MADRID -- Volkswagen AG plans to sell asset-backed securities in China when government rules allow issuance of the debt amid soaring vehicle sales in the country.
"We are getting ready, it's an internal project at the moment," said Stefan Rolf, head of securitization at Volkswagen Financial Services AG, the carmaker's financing unit.
The Wolfsburg-based company may be ready to issue car loan-backed bonds in China by the end of 2012, if government legislation is ready, he said. Asset securitization is favored by People's Bank of China officials including Deputy Governor Liu Shiyu, who say it can help banks manage balance sheets and will ensure China's markets keep pace with its economic development.
Volkswagen is planning the securities as its vehicle sales in China jumped 20 percent in the first quarter, outpacing industry growth of 8.1 percent, Europe's largest carmaker said in April.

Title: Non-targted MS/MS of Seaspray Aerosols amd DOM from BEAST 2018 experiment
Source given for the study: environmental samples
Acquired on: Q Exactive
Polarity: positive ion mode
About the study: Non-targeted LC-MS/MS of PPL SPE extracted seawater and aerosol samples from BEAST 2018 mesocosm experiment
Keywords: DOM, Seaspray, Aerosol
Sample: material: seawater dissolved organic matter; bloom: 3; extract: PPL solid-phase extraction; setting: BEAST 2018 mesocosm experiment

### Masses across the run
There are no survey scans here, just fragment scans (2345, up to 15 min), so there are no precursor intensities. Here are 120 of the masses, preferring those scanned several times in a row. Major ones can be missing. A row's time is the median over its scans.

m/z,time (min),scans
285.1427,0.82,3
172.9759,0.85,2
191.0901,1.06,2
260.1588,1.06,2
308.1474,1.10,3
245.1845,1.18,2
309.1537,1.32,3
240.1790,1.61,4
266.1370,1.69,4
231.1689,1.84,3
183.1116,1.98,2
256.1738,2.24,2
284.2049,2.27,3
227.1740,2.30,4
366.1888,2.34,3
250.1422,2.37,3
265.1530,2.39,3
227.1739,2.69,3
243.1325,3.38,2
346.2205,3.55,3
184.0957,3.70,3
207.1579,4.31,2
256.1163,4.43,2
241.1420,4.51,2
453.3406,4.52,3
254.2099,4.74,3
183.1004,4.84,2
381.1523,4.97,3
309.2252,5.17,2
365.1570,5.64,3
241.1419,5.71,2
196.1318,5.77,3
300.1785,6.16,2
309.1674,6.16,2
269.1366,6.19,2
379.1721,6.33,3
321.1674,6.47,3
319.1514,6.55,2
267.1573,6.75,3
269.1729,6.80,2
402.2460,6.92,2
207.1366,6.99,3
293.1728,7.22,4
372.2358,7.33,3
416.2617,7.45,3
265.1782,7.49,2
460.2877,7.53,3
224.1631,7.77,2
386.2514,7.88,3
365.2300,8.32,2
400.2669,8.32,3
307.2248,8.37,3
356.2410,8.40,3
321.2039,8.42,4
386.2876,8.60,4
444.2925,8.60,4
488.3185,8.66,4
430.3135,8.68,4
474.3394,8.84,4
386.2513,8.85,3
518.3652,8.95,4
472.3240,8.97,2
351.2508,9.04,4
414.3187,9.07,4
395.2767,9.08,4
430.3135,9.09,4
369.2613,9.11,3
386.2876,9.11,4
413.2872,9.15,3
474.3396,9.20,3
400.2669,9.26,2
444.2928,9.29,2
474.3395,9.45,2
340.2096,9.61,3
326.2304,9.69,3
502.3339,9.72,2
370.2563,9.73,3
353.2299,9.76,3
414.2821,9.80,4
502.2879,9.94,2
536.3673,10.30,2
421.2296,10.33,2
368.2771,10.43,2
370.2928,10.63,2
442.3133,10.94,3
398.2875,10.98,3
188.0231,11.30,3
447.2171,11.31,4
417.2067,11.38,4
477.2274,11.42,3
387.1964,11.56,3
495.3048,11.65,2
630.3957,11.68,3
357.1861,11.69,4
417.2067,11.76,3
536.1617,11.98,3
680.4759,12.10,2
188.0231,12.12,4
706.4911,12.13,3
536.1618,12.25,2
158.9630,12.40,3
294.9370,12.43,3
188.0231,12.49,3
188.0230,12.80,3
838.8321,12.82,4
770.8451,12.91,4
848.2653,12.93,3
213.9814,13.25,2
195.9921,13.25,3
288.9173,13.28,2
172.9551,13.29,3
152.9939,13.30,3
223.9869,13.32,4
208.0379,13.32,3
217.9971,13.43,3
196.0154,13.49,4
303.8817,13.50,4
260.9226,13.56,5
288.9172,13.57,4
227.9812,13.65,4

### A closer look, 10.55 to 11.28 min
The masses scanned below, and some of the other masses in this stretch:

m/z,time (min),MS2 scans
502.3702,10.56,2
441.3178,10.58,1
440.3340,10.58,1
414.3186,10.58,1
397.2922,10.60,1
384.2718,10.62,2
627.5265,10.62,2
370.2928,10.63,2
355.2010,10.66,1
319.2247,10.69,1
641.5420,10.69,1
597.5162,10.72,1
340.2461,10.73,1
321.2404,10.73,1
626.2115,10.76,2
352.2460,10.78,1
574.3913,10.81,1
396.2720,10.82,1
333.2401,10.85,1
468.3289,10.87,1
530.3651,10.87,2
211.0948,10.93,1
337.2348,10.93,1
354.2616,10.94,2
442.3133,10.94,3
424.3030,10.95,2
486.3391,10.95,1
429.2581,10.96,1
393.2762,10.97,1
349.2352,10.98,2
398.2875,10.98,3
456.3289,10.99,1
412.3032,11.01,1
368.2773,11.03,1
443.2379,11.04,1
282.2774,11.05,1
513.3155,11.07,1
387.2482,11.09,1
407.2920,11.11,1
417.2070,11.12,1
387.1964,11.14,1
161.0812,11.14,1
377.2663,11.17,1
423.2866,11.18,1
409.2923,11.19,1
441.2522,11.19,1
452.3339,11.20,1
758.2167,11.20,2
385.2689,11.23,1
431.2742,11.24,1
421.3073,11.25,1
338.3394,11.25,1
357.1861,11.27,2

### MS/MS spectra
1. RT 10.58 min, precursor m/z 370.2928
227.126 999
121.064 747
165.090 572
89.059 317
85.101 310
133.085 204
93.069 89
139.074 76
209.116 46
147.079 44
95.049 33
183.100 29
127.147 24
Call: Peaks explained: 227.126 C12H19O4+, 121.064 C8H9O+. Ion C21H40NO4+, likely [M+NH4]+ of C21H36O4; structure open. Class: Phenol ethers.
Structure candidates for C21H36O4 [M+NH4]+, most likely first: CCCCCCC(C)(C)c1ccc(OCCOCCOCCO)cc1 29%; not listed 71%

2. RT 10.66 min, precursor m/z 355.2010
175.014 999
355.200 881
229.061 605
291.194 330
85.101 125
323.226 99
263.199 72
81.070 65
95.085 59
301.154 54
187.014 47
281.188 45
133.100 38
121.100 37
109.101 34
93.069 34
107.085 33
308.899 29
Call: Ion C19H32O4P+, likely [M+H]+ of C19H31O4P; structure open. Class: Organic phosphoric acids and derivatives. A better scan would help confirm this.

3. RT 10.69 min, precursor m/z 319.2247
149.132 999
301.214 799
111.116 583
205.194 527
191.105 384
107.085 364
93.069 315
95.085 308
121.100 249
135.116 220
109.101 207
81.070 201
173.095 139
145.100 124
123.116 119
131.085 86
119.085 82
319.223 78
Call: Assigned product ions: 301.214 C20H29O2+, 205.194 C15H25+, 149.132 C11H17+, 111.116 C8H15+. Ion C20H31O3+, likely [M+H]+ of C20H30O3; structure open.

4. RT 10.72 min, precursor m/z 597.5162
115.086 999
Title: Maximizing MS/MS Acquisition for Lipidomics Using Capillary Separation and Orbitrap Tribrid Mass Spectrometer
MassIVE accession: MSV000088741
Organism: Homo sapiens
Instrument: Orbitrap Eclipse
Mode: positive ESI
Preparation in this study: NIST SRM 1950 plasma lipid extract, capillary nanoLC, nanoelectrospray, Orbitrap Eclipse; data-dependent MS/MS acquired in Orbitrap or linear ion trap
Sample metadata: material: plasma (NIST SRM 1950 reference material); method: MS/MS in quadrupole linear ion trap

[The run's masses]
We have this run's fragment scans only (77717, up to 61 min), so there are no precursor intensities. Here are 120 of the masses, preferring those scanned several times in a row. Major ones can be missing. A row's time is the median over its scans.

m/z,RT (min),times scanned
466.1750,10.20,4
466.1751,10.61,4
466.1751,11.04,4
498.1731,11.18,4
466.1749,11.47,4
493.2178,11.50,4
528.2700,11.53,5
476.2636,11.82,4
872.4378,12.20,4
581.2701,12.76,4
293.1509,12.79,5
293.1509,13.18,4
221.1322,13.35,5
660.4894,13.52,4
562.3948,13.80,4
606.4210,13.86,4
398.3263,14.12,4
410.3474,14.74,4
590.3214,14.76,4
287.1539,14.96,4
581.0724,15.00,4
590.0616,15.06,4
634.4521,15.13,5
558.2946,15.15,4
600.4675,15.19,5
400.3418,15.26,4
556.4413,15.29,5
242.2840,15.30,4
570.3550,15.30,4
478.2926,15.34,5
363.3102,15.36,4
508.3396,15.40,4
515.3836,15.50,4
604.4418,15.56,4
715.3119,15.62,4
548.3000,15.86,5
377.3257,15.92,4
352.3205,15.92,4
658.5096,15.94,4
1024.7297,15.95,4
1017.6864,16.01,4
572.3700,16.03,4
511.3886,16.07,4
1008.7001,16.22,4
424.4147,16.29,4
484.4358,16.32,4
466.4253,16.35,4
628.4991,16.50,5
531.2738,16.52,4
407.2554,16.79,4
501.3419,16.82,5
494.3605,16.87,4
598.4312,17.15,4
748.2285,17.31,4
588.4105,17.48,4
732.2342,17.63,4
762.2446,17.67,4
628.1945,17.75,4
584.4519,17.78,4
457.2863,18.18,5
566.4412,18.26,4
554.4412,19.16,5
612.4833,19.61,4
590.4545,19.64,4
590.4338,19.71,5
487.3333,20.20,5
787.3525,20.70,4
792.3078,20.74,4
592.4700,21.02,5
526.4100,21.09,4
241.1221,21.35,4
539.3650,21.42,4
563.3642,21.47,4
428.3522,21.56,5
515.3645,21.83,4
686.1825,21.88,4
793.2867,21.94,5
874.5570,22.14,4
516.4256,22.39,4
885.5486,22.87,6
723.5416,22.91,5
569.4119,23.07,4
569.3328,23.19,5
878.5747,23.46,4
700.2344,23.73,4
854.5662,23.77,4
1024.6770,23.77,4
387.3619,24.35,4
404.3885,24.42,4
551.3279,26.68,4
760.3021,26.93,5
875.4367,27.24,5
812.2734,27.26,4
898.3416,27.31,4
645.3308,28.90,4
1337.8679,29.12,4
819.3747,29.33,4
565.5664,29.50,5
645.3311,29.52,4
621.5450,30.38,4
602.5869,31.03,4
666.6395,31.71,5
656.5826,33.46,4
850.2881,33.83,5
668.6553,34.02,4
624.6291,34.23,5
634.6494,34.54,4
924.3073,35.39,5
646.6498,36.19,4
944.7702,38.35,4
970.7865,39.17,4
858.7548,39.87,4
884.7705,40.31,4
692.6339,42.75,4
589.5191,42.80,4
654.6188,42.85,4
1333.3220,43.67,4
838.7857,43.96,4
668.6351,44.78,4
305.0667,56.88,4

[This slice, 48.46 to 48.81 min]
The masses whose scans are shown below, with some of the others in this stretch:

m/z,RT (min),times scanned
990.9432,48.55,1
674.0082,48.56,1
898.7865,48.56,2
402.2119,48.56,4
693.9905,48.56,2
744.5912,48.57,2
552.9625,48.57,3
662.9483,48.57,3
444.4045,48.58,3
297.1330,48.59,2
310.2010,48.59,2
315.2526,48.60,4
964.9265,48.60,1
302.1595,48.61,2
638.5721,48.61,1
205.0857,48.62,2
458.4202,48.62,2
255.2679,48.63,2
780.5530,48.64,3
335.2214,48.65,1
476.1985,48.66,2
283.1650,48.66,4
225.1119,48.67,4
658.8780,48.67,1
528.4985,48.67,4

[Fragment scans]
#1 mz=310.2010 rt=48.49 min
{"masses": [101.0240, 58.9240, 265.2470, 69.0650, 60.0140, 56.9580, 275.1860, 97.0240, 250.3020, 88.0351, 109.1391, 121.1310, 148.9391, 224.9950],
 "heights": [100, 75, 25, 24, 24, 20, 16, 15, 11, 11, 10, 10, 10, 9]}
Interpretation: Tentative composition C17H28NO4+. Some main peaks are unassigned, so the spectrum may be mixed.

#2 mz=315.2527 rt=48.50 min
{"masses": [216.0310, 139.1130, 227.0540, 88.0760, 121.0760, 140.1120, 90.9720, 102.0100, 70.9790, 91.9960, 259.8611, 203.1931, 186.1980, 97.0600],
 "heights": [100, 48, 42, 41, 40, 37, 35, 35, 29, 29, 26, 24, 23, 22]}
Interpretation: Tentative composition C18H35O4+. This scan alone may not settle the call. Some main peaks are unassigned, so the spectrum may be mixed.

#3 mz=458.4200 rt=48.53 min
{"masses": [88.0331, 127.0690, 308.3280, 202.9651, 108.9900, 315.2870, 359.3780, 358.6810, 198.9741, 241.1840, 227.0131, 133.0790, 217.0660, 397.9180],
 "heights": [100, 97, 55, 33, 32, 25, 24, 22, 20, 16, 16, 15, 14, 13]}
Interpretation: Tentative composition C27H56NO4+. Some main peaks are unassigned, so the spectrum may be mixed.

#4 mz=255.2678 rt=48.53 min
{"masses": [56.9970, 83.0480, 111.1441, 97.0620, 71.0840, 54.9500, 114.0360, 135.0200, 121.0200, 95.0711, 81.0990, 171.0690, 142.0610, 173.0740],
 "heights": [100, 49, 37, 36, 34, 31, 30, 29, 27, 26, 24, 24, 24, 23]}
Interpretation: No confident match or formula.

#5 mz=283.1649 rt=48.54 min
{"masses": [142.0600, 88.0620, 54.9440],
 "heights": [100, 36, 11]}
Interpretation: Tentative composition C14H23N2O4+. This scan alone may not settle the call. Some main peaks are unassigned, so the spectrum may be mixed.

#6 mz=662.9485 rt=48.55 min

Banks create asset-backed securities by pooling loans into notes that are sold to investors, allowing lenders to raise capital more cheaply than by issuing unsecured debt.
Sales of the bonds in Europe evaporated in 2008 when losses from subprime mortgage bonds in the U.S. caused investors to shun hard-to-value assets. Offerings have picked up since 2009. China hasn't set rules for asset-backed debt, though some of the country's lenders arrange private transactions known as informal securitizations to reduce the loans on their balance sheets, according to Fitch Ratings.
Volkswagen is also working on securitizations in Australia and France that may be ready within the next two years, Rolf said. He also plans to issue local currency deals in Brazil and Japan.
"Our business is growing on the auto side quite significantly, which comes alongside growth in financial services," Rolf said in a June 14 interview on the sidelines of the Global ABS 2011 conference in Brussels.
Volkswagen Finance originated five asset-backed bonds this year in Europe, including the first public sale of securities pooling Spanish car loans since 2007, according to data compiled by Bloomberg. Securitization makes up about 13 percent of VW's outstanding funding and "is going to increase a little further," Rolf said.